The high value of the calculated correlation coefficient between the two resultant potential RWH maps (i.e., CC = 0.914), along with provided results, demonstrated that both approaches yield almost identical results. Therefore, it can be stated that the inclusion of SWAT as a hydrological model under the described methodology does not necessarily result in different outputs from conventional MCDA-GIS for RWH evaluation purposes, whereas it demands a higher degree of effort to run the hydrological models. On the other hand, the inclusion of hydrological models can be considered as an efficient strategy to reduce uncertainties embedded in RWH assessment using MCDA. Additionally, there would be less uncertainty associated with the overlapping high-potential RWH areas, since these areas are suggested by a combination of the two approaches, rather than a single conventional MCDA-GIS method.
Moreover, the results of the conducted sensitivity analyses indicate that the rainfall and slope criteria (with weights of 0.329 and 0.243, respectively) have the highest impact on the model in approach 1 whereas the criterion of runoff coefficient (with weights of 0.358) has the highest sensitivity in approach 2. The most-sensitive identified criteria could be ranked as the first priority for future data augmentation to ensure more accurate measurements due to their high weight in the analysis.
Based on the discussed results, a suitability map of the study area from the perspective of three different techniques was developed using various criteria related to each technique for both approaches 1 and 2, and for both models, with and without sensitivity analyses. Results indicate that the ponds and pans technique is the most suitable option for MPB, covering more areas with a high potential of RWH than the two other techniques for both approaches (21% of the study area on average). After that, terracing and percolation tank cover 11.6% and 10.5% of the study area with high potential for RWH on average, respectively.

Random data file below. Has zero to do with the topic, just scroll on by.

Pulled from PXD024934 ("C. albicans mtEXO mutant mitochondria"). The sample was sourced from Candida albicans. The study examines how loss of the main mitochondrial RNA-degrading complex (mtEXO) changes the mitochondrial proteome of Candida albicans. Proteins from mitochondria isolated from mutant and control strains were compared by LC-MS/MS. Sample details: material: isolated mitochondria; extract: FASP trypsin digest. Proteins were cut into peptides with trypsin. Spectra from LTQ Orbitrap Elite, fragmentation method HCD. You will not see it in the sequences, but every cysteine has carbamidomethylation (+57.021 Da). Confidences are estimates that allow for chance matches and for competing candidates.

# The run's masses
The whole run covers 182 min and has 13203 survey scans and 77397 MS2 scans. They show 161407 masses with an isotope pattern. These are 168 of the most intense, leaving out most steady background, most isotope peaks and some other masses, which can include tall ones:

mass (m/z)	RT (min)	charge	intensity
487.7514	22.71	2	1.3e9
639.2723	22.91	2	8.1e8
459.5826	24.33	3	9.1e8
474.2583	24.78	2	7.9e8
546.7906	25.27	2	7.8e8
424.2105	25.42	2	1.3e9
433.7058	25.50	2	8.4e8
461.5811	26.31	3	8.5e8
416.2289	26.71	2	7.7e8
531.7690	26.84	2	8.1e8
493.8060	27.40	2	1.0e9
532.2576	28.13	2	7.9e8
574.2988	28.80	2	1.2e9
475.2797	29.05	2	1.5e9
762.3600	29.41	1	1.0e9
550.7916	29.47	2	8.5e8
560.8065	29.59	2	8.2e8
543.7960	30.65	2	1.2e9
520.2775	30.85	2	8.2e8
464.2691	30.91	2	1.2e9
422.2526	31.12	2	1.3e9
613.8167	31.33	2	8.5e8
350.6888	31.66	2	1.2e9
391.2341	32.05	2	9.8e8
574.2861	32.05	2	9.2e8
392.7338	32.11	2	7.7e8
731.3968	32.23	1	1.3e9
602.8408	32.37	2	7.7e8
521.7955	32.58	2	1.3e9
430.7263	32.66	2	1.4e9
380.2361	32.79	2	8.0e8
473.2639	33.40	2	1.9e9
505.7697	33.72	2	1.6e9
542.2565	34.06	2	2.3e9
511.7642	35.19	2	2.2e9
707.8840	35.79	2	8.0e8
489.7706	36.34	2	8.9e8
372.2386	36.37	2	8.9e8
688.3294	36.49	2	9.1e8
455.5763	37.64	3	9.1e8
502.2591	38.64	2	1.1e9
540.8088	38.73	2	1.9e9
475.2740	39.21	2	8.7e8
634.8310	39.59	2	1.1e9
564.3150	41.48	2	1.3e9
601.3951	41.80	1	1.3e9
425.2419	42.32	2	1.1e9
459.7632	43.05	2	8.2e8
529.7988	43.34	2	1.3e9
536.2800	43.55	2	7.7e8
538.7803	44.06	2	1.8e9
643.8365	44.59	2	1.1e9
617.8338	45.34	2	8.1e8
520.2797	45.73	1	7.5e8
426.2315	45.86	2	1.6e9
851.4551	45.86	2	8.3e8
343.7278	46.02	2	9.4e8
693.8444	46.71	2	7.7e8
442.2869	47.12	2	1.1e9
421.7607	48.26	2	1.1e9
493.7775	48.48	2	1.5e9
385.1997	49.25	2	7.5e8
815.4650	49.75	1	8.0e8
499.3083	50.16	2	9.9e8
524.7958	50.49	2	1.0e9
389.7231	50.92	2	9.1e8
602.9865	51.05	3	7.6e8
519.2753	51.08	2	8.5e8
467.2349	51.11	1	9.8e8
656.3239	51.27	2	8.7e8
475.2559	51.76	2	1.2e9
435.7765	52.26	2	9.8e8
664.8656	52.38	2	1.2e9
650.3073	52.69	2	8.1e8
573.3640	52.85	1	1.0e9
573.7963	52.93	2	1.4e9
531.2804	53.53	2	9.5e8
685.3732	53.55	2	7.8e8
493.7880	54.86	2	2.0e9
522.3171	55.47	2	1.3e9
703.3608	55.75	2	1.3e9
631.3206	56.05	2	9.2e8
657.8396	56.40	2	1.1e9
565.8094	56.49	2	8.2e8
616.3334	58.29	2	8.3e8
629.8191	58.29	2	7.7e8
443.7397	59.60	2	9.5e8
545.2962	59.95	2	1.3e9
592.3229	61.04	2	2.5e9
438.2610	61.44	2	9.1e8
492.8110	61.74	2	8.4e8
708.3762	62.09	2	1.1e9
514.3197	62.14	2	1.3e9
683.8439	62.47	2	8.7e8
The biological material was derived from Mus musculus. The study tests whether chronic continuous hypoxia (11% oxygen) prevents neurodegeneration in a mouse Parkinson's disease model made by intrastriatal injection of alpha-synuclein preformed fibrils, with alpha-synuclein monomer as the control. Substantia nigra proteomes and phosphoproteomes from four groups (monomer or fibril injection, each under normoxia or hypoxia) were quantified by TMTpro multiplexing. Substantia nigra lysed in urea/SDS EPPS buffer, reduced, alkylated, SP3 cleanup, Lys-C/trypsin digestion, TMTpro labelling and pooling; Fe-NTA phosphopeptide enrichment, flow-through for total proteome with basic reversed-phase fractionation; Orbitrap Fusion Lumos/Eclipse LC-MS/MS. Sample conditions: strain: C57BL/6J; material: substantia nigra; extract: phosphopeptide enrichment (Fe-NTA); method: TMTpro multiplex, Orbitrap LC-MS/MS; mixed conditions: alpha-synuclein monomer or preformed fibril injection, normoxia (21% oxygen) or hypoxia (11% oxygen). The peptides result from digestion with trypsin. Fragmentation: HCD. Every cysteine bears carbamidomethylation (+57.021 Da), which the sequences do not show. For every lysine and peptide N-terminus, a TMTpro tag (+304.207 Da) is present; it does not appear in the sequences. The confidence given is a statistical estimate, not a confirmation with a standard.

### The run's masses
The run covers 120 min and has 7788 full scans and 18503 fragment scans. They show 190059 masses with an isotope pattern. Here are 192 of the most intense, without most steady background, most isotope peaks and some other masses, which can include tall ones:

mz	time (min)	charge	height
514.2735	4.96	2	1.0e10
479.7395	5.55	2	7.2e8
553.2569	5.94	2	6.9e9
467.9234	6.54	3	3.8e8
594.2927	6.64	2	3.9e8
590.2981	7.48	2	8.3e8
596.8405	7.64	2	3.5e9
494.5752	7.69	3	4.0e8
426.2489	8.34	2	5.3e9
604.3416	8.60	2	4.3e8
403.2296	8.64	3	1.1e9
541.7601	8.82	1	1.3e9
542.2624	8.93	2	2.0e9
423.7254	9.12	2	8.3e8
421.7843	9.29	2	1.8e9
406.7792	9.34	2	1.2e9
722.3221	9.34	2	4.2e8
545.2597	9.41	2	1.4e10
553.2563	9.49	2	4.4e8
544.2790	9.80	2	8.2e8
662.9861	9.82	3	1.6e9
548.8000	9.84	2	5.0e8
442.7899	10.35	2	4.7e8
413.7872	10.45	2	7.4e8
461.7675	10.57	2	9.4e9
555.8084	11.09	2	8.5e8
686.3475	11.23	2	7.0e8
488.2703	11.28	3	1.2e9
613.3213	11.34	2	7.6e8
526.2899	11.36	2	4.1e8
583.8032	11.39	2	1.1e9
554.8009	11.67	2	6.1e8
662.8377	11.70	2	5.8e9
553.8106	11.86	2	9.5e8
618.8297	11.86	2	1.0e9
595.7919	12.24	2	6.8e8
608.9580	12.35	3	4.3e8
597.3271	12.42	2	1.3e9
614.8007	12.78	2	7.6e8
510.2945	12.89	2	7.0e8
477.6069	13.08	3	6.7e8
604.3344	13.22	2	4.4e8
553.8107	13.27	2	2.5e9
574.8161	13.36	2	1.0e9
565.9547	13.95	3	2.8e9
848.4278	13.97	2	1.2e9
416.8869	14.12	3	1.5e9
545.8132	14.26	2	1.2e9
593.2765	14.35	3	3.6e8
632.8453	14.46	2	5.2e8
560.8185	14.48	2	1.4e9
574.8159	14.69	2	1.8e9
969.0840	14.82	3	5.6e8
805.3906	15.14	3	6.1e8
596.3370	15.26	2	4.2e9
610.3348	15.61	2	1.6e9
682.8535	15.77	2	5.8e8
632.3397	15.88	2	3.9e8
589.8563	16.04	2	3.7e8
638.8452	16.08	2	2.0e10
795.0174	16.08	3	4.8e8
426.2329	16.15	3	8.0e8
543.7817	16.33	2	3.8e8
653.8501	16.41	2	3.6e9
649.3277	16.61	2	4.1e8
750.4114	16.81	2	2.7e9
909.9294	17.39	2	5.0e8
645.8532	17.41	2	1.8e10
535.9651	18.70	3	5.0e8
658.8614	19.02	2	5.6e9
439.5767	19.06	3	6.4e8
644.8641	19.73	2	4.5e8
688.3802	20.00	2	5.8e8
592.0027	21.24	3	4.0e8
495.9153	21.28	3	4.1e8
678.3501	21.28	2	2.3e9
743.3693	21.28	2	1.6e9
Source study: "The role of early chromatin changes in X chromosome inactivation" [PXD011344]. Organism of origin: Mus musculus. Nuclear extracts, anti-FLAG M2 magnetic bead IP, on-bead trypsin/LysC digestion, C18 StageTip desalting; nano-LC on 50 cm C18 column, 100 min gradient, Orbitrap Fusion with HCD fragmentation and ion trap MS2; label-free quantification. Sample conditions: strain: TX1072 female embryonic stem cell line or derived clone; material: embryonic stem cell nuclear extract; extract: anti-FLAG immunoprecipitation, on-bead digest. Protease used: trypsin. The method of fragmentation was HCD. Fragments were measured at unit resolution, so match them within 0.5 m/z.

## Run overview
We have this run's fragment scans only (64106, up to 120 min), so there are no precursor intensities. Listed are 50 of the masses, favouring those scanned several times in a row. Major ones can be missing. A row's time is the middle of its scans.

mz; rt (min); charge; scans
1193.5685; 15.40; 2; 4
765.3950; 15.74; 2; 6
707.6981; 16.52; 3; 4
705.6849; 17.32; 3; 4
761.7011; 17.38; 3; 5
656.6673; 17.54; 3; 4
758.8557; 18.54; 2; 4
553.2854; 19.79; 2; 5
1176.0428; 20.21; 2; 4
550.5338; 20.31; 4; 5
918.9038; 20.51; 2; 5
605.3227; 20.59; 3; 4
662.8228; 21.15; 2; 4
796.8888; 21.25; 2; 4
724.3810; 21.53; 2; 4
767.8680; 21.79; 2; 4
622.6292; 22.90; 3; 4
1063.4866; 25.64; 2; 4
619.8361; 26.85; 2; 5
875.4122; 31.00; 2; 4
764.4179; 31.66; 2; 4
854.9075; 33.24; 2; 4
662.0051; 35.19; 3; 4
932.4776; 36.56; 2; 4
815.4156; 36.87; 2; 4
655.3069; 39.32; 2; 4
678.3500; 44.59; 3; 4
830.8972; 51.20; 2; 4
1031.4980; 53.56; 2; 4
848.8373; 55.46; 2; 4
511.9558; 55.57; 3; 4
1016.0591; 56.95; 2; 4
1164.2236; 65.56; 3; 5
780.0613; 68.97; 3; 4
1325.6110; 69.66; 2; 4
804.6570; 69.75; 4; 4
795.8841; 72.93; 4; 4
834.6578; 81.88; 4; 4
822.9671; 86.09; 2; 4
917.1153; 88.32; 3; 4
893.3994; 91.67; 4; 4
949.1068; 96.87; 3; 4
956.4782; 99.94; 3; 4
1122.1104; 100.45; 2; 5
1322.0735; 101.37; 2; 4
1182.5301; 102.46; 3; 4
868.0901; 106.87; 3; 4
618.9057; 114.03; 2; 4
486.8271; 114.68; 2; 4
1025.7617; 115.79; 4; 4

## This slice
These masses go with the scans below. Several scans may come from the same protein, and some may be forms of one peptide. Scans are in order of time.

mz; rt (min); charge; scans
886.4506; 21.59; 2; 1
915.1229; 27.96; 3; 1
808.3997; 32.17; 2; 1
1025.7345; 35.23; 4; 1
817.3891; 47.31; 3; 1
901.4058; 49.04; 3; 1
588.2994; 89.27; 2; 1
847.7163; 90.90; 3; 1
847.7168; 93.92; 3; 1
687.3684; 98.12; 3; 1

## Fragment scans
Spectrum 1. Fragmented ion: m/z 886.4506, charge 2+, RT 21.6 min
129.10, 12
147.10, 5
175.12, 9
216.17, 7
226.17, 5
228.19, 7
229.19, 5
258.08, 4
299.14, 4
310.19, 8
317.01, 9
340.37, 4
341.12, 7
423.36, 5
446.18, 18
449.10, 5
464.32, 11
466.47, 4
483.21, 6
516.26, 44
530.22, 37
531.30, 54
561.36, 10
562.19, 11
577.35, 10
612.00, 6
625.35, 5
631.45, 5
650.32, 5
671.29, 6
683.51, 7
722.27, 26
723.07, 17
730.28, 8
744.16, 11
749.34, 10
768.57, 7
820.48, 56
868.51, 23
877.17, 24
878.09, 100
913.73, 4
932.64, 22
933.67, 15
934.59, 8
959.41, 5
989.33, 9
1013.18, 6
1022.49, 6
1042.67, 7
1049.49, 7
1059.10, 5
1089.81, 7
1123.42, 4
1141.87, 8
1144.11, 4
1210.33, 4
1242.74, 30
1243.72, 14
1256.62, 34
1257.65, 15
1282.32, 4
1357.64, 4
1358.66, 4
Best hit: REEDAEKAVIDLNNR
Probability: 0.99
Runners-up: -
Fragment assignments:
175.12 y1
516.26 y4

It should be noted that the modeling cost, data availability and accuracy, and efficiency of these methods can vary significantly from basin to basin. In more developed countries, data can be obtained with minimal effort and have a high accuracy. On the other hand, the cost of developing a hydrologic model may defeat the purpose of integrating the hydrologic model with the MCDA-GIS approach. The abovementioned cost-benefit analysis is clearly beyond the scope of this project. It is recommended that the above approach be considered in other case studies where the flow of data is readily available and the SWAT model parameters can be calibrated. Therefore, the findings of this research can be compared against those of other areas and the reliability of these results can be further investigated.